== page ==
"If I'm just in a window, then go back "and use it on the host computer." There's a mouse release key which just has to do with if you don't have the appropriate drivers, you will find that the mouse can get trapped within the virtual machine connection window. so there's a release key that you can set up. The default's to CTRL + ALT and then the Left Arrow key. That would release your mouse to be able to get out of the window. Again, we have our Enhanced Session Mode which we absolutely want to use.
And Reset Check Boxes. This basically has to do with go ahead and resetting anywhere within the Hyper-V Manager if we were to have, you know, one of those screens where you check the box saying, "Don't show me this again." This is how we can go ahead and reset and undo any of those check boxes that maybe we've checked. So, that's pretty much all the different settings that we have for the Hyper-V server itself. Now I will tell you that there are more settings that we'll see later on when it comes to the actual virtual machines themselves but these are the settings that we want to deal with when worrying about configuring the Hyper-V host itself.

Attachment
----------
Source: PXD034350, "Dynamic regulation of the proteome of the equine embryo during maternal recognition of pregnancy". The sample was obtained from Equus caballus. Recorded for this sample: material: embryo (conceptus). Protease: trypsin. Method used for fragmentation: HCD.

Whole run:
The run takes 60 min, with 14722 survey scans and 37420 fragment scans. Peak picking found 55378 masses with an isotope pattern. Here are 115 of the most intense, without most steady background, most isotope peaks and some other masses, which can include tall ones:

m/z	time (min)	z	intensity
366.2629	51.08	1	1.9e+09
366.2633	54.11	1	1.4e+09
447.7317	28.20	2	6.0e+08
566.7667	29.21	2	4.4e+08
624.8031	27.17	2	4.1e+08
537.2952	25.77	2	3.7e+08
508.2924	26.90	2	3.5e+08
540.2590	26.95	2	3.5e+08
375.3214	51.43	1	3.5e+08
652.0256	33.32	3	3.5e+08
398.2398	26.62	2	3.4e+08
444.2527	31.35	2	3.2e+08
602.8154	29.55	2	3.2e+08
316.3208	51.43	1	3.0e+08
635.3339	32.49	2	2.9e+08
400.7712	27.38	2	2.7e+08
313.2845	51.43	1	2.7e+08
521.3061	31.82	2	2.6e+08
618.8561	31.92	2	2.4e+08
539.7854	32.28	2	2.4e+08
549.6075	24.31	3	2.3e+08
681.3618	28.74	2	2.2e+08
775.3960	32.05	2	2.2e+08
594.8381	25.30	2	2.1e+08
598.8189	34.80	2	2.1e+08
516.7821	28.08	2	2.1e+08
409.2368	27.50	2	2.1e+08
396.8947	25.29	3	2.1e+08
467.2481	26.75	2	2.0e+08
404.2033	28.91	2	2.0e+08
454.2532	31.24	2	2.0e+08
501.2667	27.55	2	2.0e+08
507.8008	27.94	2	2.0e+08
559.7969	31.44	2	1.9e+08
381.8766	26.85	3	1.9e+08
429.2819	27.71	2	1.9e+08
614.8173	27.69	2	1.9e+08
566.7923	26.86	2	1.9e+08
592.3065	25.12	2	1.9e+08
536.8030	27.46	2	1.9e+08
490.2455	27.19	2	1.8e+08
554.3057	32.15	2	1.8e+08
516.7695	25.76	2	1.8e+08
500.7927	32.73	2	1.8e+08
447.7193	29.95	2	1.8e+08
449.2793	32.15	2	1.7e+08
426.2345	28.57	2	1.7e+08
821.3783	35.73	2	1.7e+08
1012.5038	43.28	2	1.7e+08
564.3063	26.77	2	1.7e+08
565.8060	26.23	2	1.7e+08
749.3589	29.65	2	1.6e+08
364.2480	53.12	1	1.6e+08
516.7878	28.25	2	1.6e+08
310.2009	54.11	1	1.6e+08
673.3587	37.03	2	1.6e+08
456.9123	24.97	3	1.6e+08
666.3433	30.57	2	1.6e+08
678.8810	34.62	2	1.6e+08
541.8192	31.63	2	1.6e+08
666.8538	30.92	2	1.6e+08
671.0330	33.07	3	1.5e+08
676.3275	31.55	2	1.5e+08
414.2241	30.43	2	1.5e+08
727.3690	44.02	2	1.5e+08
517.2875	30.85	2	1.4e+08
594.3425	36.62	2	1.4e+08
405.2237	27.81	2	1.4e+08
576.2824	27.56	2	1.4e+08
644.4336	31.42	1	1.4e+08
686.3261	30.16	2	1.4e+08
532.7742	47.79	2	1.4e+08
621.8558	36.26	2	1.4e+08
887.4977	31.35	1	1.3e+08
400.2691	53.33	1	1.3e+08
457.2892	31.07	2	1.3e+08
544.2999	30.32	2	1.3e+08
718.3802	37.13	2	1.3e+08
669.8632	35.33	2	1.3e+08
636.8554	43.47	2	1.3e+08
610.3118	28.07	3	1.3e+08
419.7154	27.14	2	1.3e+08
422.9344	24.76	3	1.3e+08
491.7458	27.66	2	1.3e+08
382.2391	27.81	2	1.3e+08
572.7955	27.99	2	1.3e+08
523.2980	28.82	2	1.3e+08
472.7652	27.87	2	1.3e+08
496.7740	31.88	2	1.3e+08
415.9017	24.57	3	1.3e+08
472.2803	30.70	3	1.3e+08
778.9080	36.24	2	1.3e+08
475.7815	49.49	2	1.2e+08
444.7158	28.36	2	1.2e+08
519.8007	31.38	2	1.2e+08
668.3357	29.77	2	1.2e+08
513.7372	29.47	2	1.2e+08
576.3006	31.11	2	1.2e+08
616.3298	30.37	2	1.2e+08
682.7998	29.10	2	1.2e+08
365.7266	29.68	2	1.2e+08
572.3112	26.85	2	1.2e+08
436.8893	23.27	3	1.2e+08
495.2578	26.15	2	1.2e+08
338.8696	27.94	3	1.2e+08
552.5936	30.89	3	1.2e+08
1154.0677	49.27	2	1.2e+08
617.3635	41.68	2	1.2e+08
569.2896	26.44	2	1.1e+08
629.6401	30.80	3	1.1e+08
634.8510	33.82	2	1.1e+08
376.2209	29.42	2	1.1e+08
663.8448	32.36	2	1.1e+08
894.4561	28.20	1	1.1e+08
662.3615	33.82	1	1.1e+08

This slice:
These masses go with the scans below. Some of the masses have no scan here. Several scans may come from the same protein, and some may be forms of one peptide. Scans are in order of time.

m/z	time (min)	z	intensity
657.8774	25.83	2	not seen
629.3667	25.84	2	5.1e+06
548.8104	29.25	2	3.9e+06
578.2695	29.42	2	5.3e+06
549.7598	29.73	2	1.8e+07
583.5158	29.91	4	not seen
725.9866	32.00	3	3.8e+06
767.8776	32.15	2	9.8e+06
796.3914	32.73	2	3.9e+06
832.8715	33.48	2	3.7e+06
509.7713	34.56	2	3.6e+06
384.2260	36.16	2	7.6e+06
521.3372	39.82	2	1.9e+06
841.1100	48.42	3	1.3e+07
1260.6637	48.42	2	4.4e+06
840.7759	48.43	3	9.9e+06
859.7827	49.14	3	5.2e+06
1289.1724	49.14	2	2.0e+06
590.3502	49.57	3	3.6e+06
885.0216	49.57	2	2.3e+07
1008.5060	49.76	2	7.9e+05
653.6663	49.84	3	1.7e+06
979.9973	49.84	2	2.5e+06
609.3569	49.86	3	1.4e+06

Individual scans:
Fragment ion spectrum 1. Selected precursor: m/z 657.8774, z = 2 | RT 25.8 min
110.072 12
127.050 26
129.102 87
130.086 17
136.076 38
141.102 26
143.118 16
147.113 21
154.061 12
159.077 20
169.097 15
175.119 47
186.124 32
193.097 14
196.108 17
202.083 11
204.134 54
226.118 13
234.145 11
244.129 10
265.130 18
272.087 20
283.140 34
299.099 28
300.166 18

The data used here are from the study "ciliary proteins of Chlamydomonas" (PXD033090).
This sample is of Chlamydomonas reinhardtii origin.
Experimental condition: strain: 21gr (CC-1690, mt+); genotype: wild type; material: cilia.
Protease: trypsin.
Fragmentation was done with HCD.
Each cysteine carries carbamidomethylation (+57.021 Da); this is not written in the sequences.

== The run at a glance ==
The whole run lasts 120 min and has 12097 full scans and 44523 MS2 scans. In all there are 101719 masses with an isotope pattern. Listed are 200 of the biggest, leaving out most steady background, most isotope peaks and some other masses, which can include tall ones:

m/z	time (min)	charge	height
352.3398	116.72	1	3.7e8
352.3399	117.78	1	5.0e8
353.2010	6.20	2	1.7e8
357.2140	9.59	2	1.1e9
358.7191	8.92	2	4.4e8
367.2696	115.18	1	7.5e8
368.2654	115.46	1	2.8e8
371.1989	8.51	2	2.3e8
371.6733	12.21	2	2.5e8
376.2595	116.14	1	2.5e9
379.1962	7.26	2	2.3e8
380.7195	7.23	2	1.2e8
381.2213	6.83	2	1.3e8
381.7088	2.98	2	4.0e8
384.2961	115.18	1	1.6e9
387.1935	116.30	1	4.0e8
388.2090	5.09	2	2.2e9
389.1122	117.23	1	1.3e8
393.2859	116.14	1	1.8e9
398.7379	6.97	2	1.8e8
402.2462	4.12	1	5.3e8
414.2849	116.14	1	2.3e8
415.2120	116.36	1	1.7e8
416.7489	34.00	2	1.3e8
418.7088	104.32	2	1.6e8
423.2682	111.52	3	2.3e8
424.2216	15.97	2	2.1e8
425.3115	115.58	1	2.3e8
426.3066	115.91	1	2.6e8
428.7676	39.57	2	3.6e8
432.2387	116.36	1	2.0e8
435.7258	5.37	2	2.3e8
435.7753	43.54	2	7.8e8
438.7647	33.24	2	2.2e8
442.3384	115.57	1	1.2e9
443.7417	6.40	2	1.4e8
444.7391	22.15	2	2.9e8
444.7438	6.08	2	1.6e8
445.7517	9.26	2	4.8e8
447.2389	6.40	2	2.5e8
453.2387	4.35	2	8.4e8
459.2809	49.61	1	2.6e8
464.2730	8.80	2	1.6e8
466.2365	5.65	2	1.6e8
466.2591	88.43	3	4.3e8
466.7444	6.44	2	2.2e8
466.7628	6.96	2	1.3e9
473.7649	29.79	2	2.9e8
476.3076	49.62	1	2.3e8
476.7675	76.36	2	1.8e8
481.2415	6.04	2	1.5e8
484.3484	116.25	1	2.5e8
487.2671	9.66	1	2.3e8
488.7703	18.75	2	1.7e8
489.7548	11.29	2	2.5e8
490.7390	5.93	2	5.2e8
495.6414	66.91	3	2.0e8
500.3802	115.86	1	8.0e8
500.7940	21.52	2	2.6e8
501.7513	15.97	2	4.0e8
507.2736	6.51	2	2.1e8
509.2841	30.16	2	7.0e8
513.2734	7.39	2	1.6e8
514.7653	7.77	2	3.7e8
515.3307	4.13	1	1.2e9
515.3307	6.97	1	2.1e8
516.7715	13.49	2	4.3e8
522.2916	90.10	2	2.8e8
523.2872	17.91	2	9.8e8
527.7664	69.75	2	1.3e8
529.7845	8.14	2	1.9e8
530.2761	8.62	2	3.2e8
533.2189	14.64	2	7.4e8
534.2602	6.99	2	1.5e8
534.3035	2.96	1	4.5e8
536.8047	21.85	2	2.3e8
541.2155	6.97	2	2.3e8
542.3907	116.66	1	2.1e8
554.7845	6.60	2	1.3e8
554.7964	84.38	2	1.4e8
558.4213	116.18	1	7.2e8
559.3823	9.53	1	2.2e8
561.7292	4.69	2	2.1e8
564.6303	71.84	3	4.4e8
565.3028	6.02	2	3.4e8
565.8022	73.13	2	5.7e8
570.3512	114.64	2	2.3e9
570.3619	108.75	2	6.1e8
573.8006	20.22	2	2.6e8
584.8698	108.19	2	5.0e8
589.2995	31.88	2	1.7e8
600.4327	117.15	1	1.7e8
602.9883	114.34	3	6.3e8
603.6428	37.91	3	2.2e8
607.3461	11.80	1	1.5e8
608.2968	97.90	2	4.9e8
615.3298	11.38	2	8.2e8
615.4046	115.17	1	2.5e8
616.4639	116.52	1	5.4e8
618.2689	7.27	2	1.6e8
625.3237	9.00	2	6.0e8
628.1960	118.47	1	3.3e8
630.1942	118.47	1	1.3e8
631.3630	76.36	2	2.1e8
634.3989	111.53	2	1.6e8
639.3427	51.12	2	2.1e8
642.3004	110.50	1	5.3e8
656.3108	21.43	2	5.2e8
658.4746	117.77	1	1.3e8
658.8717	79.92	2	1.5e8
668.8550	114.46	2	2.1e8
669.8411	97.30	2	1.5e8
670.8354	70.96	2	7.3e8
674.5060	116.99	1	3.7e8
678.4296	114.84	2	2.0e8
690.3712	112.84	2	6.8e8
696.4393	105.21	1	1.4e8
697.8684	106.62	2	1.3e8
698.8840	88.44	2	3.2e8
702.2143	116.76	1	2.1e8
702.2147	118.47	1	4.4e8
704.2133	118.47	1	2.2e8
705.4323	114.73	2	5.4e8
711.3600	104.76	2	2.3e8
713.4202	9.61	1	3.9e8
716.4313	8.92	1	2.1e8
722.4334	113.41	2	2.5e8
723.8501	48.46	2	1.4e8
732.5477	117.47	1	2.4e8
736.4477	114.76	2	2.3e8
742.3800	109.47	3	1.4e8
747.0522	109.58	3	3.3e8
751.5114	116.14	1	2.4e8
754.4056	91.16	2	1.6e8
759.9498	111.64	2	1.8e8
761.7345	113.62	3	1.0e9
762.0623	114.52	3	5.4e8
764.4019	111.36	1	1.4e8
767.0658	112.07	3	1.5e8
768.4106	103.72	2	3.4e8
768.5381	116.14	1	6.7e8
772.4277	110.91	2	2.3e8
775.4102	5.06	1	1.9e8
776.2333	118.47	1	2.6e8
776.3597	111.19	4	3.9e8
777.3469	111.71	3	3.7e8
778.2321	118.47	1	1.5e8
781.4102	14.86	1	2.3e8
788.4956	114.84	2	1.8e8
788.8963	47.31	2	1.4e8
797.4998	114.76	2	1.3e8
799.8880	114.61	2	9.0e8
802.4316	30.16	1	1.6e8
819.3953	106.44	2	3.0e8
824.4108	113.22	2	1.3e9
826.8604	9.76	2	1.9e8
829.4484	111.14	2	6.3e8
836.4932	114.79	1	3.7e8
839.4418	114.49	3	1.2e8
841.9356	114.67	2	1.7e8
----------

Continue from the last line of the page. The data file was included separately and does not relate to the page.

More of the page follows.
This course maps to the third domain of Exam 70-743, Upgrading Your Skills to MCSA: Windows Server 2016—Implement Hyper-V.
- Installing the Hyper-V role
- Creating virtual switches and virtual machines
- Installing a guest OS
- Managing checkpoints
- Implementing storage migration
- Implementing live migration